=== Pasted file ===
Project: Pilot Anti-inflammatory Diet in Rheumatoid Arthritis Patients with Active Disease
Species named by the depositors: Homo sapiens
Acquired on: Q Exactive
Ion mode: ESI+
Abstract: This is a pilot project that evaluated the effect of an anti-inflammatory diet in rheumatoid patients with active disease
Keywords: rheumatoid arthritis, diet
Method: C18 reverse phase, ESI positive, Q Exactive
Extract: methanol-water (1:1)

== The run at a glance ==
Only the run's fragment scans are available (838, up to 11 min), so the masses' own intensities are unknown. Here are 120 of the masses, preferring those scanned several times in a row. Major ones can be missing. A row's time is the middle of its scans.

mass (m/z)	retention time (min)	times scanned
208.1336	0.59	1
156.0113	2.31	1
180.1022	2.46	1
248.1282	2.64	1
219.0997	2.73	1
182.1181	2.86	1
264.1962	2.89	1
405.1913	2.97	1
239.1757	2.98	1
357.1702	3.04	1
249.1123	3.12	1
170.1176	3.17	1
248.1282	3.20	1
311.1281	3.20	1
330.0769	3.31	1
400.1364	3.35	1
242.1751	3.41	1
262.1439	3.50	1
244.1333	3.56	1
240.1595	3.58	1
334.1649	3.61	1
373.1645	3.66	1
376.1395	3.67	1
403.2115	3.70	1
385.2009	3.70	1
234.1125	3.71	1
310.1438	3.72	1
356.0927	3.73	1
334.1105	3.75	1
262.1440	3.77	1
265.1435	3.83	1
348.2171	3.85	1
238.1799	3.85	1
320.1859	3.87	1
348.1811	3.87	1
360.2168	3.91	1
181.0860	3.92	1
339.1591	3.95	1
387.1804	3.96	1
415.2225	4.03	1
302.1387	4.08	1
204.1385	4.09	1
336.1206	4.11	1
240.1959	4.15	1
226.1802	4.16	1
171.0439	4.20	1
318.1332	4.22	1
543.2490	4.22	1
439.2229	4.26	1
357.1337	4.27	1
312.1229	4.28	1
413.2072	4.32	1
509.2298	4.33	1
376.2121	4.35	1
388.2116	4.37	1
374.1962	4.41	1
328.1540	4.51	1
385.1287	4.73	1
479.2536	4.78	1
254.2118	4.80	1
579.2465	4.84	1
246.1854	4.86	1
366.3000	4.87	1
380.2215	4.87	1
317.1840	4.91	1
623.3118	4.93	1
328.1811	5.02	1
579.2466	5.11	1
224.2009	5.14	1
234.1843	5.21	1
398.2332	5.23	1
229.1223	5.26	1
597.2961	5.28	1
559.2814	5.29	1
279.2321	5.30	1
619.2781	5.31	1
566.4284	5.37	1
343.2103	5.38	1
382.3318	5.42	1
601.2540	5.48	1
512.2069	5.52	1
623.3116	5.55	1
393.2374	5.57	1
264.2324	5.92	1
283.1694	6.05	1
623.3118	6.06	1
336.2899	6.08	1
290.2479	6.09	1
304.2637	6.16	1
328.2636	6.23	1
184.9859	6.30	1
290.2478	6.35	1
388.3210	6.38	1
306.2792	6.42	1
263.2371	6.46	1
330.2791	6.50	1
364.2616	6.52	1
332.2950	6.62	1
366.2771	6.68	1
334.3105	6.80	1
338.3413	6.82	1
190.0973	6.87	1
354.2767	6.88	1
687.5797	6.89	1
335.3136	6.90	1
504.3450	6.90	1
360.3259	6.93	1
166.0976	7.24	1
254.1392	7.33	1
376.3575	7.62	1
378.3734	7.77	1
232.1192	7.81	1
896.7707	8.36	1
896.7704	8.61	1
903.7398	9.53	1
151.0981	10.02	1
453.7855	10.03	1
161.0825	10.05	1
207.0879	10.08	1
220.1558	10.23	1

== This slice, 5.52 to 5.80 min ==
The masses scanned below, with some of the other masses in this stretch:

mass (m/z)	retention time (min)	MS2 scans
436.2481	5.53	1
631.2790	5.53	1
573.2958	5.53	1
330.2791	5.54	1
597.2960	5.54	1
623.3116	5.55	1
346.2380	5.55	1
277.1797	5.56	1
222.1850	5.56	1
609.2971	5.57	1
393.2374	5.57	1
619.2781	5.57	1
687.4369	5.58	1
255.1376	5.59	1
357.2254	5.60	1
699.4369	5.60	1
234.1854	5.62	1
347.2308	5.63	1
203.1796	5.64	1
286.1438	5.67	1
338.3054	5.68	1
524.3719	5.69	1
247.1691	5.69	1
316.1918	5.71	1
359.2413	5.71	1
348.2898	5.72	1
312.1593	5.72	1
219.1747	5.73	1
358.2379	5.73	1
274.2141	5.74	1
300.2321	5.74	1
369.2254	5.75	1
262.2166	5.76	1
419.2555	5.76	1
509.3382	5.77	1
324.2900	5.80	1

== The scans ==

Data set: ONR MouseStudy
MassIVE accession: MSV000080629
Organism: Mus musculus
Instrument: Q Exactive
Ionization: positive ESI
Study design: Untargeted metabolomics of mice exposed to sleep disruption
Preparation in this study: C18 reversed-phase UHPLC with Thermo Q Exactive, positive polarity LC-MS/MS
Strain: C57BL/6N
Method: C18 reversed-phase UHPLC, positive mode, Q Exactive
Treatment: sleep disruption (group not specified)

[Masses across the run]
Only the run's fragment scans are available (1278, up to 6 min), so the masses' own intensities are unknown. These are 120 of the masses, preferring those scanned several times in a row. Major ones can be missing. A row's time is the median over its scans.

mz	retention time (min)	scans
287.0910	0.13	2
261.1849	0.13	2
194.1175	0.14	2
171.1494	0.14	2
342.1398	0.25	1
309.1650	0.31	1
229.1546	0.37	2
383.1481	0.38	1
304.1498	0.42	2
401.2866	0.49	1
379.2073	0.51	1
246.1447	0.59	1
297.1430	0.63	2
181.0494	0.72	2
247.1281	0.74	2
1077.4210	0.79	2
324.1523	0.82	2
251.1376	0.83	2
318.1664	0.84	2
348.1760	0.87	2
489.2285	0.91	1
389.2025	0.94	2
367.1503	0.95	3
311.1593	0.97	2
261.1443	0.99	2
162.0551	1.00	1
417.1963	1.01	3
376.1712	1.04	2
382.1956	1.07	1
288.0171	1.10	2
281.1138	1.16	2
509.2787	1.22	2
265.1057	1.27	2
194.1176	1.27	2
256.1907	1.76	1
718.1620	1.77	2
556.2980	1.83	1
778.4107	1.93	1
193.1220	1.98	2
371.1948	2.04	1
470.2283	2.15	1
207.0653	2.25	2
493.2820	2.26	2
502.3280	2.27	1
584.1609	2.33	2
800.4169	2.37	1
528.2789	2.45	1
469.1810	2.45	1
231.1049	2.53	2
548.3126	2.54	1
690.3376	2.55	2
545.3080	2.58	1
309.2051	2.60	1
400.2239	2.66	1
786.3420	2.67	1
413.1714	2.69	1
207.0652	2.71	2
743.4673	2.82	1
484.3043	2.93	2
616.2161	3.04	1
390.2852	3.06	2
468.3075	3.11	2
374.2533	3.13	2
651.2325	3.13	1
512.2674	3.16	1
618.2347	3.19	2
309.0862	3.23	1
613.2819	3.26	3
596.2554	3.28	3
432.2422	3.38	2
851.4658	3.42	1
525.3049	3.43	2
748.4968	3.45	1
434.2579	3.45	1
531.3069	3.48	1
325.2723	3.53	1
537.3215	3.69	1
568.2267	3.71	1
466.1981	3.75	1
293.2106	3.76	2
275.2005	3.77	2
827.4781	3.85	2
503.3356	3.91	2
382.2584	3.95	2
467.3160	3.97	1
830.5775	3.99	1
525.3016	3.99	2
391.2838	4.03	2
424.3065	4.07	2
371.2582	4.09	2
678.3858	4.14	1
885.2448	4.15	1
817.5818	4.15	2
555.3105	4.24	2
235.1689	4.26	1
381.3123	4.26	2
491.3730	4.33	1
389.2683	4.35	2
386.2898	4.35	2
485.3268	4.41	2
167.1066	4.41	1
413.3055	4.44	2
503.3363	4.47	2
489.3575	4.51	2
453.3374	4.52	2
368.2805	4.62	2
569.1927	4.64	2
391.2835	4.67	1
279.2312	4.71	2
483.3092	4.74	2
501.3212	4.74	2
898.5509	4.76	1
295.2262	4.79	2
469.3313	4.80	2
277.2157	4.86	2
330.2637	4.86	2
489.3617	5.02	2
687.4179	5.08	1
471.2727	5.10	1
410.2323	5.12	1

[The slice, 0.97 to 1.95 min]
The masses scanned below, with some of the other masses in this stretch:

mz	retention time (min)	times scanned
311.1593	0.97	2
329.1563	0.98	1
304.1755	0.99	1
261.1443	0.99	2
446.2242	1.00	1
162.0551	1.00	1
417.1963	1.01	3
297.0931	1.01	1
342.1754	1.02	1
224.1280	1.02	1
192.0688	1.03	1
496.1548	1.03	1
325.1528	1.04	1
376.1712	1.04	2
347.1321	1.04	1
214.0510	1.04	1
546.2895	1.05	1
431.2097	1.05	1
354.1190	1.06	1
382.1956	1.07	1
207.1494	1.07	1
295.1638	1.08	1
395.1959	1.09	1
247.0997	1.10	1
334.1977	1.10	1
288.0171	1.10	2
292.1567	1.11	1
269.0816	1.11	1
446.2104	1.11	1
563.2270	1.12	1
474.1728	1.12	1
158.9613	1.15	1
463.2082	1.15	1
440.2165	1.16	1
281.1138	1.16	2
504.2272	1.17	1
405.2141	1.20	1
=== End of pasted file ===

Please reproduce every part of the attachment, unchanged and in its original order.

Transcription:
Project: Pilot Anti-inflammatory Diet in Rheumatoid Arthritis Patients with Active Disease
Species named by the depositors: Homo sapiens
Acquired on: Q Exactive
Ion mode: ESI+
Abstract: This is a pilot project that evaluated the effect of an anti-inflammatory diet in rheumatoid patients with active disease
Keywords: rheumatoid arthritis, diet
Method: C18 reverse phase, ESI positive, Q Exactive
Extract: methanol-water (1:1)

== The run at a glance ==
Only the run's fragment scans are available (838, up to 11 min), so the masses' own intensities are unknown. Here are 120 of the masses, preferring those scanned several times in a row. Major ones can be missing. A row's time is the middle of its scans.

mass (m/z)	retention time (min)	times scanned
208.1336	0.59	1
156.0113	2.31	1
180.1022	2.46	1
248.1282	2.64	1
219.0997	2.73	1
182.1181	2.86	1
264.1962	2.89	1
405.1913	2.97	1
239.1757	2.98	1
357.1702	3.04	1
249.1123	3.12	1
170.1176	3.17	1
248.1282	3.20	1
311.1281	3.20	1
330.0769	3.31	1
400.1364	3.35	1
242.1751	3.41	1
262.1439	3.50	1
244.1333	3.56	1
240.1595	3.58	1
334.1649	3.61	1
373.1645	3.66	1
376.1395	3.67	1
403.2115	3.70	1
385.2009	3.70	1
234.1125	3.71	1
310.1438	3.72	1
356.0927	3.73	1
334.1105	3.75	1
262.1440	3.77	1
265.1435	3.83	1
348.2171	3.85	1
238.1799	3.85	1
320.1859	3.87	1
348.1811	3.87	1
360.2168	3.91	1
181.0860	3.92	1
339.1591	3.95	1
387.1804	3.96	1
415.2225	4.03	1
302.1387	4.08	1
204.1385	4.09	1
336.1206	4.11	1
240.1959	4.15	1
226.1802	4.16	1
171.0439	4.20	1
318.1332	4.22	1
543.2490	4.22	1
439.2229	4.26	1
357.1337	4.27	1
312.1229	4.28	1
413.2072	4.32	1
509.2298	4.33	1
376.2121	4.35	1
388.2116	4.37	1
374.1962	4.41	1
328.1540	4.51	1
385.1287	4.73	1
479.2536	4.78	1
254.2118	4.80	1
579.2465	4.84	1
246.1854	4.86	1
366.3000	4.87	1
380.2215	4.87	1
317.1840	4.91	1
623.3118	4.93	1
328.1811	5.02	1
579.2466	5.11	1
224.2009	5.14	1
234.1843	5.21	1
398.2332	5.23	1
229.1223	5.26	1
597.2961	5.28	1
559.2814	5.29	1
279.2321	5.30	1
619.2781	5.31	1
566.4284	5.37	1
343.2103	5.38	1
382.3318	5.42	1
601.2540	5.48	1
512.2069	5.52	1
623.3116	5.55	1
393.2374	5.57	1
264.2324	5.92	1
283.1694	6.05	1
623.3118	6.06	1
336.2899	6.08	1
290.2479	6.09	1
304.2637	6.16	1
328.2636	6.23	1
184.9859	6.30	1
290.2478	6.35	1
388.3210	6.38	1
306.2792	6.42	1
263.2371	6.46	1
330.2791	6.50	1
364.2616	6.52	1
332.2950	6.62	1
366.2771	6.68	1
334.3105	6.80	1
338.3413	6.82	1
190.0973	6.87	1
354.2767	6.88	1
687.5797	6.89	1
335.3136	6.90	1
504.3450	6.90	1
360.3259	6.93	1
166.0976	7.24	1
254.1392	7.33	1
376.3575	7.62	1
378.3734	7.77	1
232.1192	7.81	1
896.7707	8.36	1
896.7704	8.61	1
903.7398	9.53	1
151.0981	10.02	1
453.7855	10.03	1
161.0825	10.05	1
207.0879	10.08	1
220.1558	10.23	1

== This slice, 5.52 to 5.80 min ==
The masses scanned below, with some of the other masses in this stretch:

mass (m/z)	retention time (min)	MS2 scans
436.2481	5.53	1
631.2790	5.53	1
573.2958	5.53	1
330.2791	5.54	1
597.2960	5.54	1
623.3116	5.55	1
346.2380	5.55	1
277.1797	5.56	1
222.1850	5.56	1
609.2971	5.57	1
393.2374	5.57	1
619.2781	5.57	1
687.4369	5.58	1
255.1376	5.59	1
357.2254	5.60	1
699.4369	5.60	1
234.1854	5.62	1
347.2308	5.63	1
203.1796	5.64	1
286.1438	5.67	1
338.3054	5.68	1
524.3719	5.69	1
247.1691	5.69	1
316.1918	5.71	1
359.2413	5.71	1
348.2898	5.72	1
312.1593	5.72	1
219.1747	5.73	1
358.2379	5.73	1
274.2141	5.74	1
300.2321	5.74	1
369.2254	5.75	1
262.2166	5.76	1
419.2555	5.76	1
509.3382	5.77	1
324.2900	5.80	1

== The scans ==

Data set: ONR MouseStudy
MassIVE accession: MSV000080629
Organism: Mus musculus
Instrument: Q Exactive
Ionization: positive ESI
Study design: Untargeted metabolomics of mice exposed to sleep disruption
Preparation in this study: C18 reversed-phase UHPLC with Thermo Q Exactive, positive polarity LC-MS/MS
Strain: C57BL/6N
Method: C18 reversed-phase UHPLC, positive mode, Q Exactive
Treatment: sleep disruption (group not specified)

[Masses across the run]
Only the run's fragment scans are available (1278, up to 6 min), so the masses' own intensities are unknown. These are 120 of the masses, preferring those scanned several times in a row. Major ones can be missing. A row's time is the median over its scans.

mz	retention time (min)	scans
287.0910	0.13	2
261.1849	0.13	2
194.1175	0.14	2
171.1494	0.14	2
342.1398	0.25	1
309.1650	0.31	1
229.1546	0.37	2
383.1481	0.38	1
304.1498	0.42	2
401.2866	0.49	1
379.2073	0.51	1
246.1447	0.59	1
297.1430	0.63	2
181.0494	0.72	2
247.1281	0.74	2
1077.4210	0.79	2
324.1523	0.82	2
251.1376	0.83	2
318.1664	0.84	2
348.1760	0.87	2
489.2285	0.91	1
389.2025	0.94	2
367.1503	0.95	3
311.1593	0.97	2
261.1443	0.99	2
162.0551	1.00	1
417.1963	1.01	3
376.1712	1.04	2
382.1956	1.07	1
288.0171	1.10	2
281.1138	1.16	2
509.2787	1.22	2
265.1057	1.27	2
194.1176	1.27	2
256.1907	1.76	1
718.1620	1.77	2
556.2980	1.83	1
778.4107	1.93	1
193.1220	1.98	2
371.1948	2.04	1
470.2283	2.15	1
207.0653	2.25	2
493.2820	2.26	2
502.3280	2.27	1
584.1609	2.33	2
800.4169	2.37	1
528.2789	2.45	1
469.1810	2.45	1
231.1049	2.53	2
548.3126	2.54	1
690.3376	2.55	2
545.3080	2.58	1
309.2051	2.60	1
400.2239	2.66	1
786.3420	2.67	1
413.1714	2.69	1
207.0652	2.71	2
743.4673	2.82	1
484.3043	2.93	2
616.2161	3.04	1
390.2852	3.06	2
468.3075	3.11	2
374.2533	3.13	2
651.2325	3.13	1
512.2674	3.16	1
618.2347	3.19	2
309.0862	3.23	1
613.2819	3.26	3
596.2554	3.28	3
432.2422	3.38	2
851.4658	3.42	1
525.3049	3.43	2
748.4968	3.45	1
434.2579	3.45	1
531.3069	3.48	1
325.2723	3.53	1
537.3215	3.69	1
568.2267	3.71	1
466.1981	3.75	1
293.2106	3.76	2
275.2005	3.77	2
827.4781	3.85	2
503.3356	3.91	2
382.2584	3.95	2
467.3160	3.97	1
830.5775	3.99	1
525.3016	3.99	2
391.2838	4.03	2
424.3065	4.07	2
371.2582	4.09	2
678.3858	4.14	1
885.2448	4.15	1
817.5818	4.15	2
555.3105	4.24	2
235.1689	4.26	1
381.3123	4.26	2
491.3730	4.33	1
389.2683	4.35	2
386.2898	4.35	2
485.3268	4.41	2
167.1066	4.41	1
413.3055	4.44	2
503.3363	4.47	2
489.3575	4.51	2
453.3374	4.52	2
368.2805	4.62	2
569.1927	4.64	2
391.2835	4.67	1
279.2312	4.71	2
483.3092	4.74	2
501.3212	4.74	2
898.5509	4.76	1
295.2262	4.79	2
469.3313	4.80	2
277.2157	4.86	2
330.2637	4.86	2
489.3617	5.02	2
687.4179	5.08	1
471.2727	5.10	1
410.2323	5.12	1

[The slice, 0.97 to 1.95 min]
The masses scanned below, with some of the other masses in this stretch:

mz	retention time (min)	times scanned
311.1593	0.97	2
329.1563	0.98	1
304.1755	0.99	1
261.1443	0.99	2
446.2242	1.00	1
162.0551	1.00	1
417.1963	1.01	3
297.0931	1.01	1
342.1754	1.02	1
224.1280	1.02	1
192.0688	1.03	1
496.1548	1.03	1
325.1528	1.04	1
376.1712	1.04	2
347.1321	1.04	1
214.0510	1.04	1
546.2895	1.05	1
431.2097	1.05	1
354.1190	1.06	1
382.1956	1.07	1
207.1494	1.07	1
295.1638	1.08	1
395.1959	1.09	1
247.0997	1.10	1
334.1977	1.10	1
288.0171	1.10	2
292.1567	1.11	1
269.0816	1.11	1
446.2104	1.11	1
563.2270	1.12	1
474.1728	1.12	1
158.9613	1.15	1
463.2082	1.15	1
440.2165	1.16	1
281.1138	1.16	2
504.2272	1.17	1
405.2141	1.20	1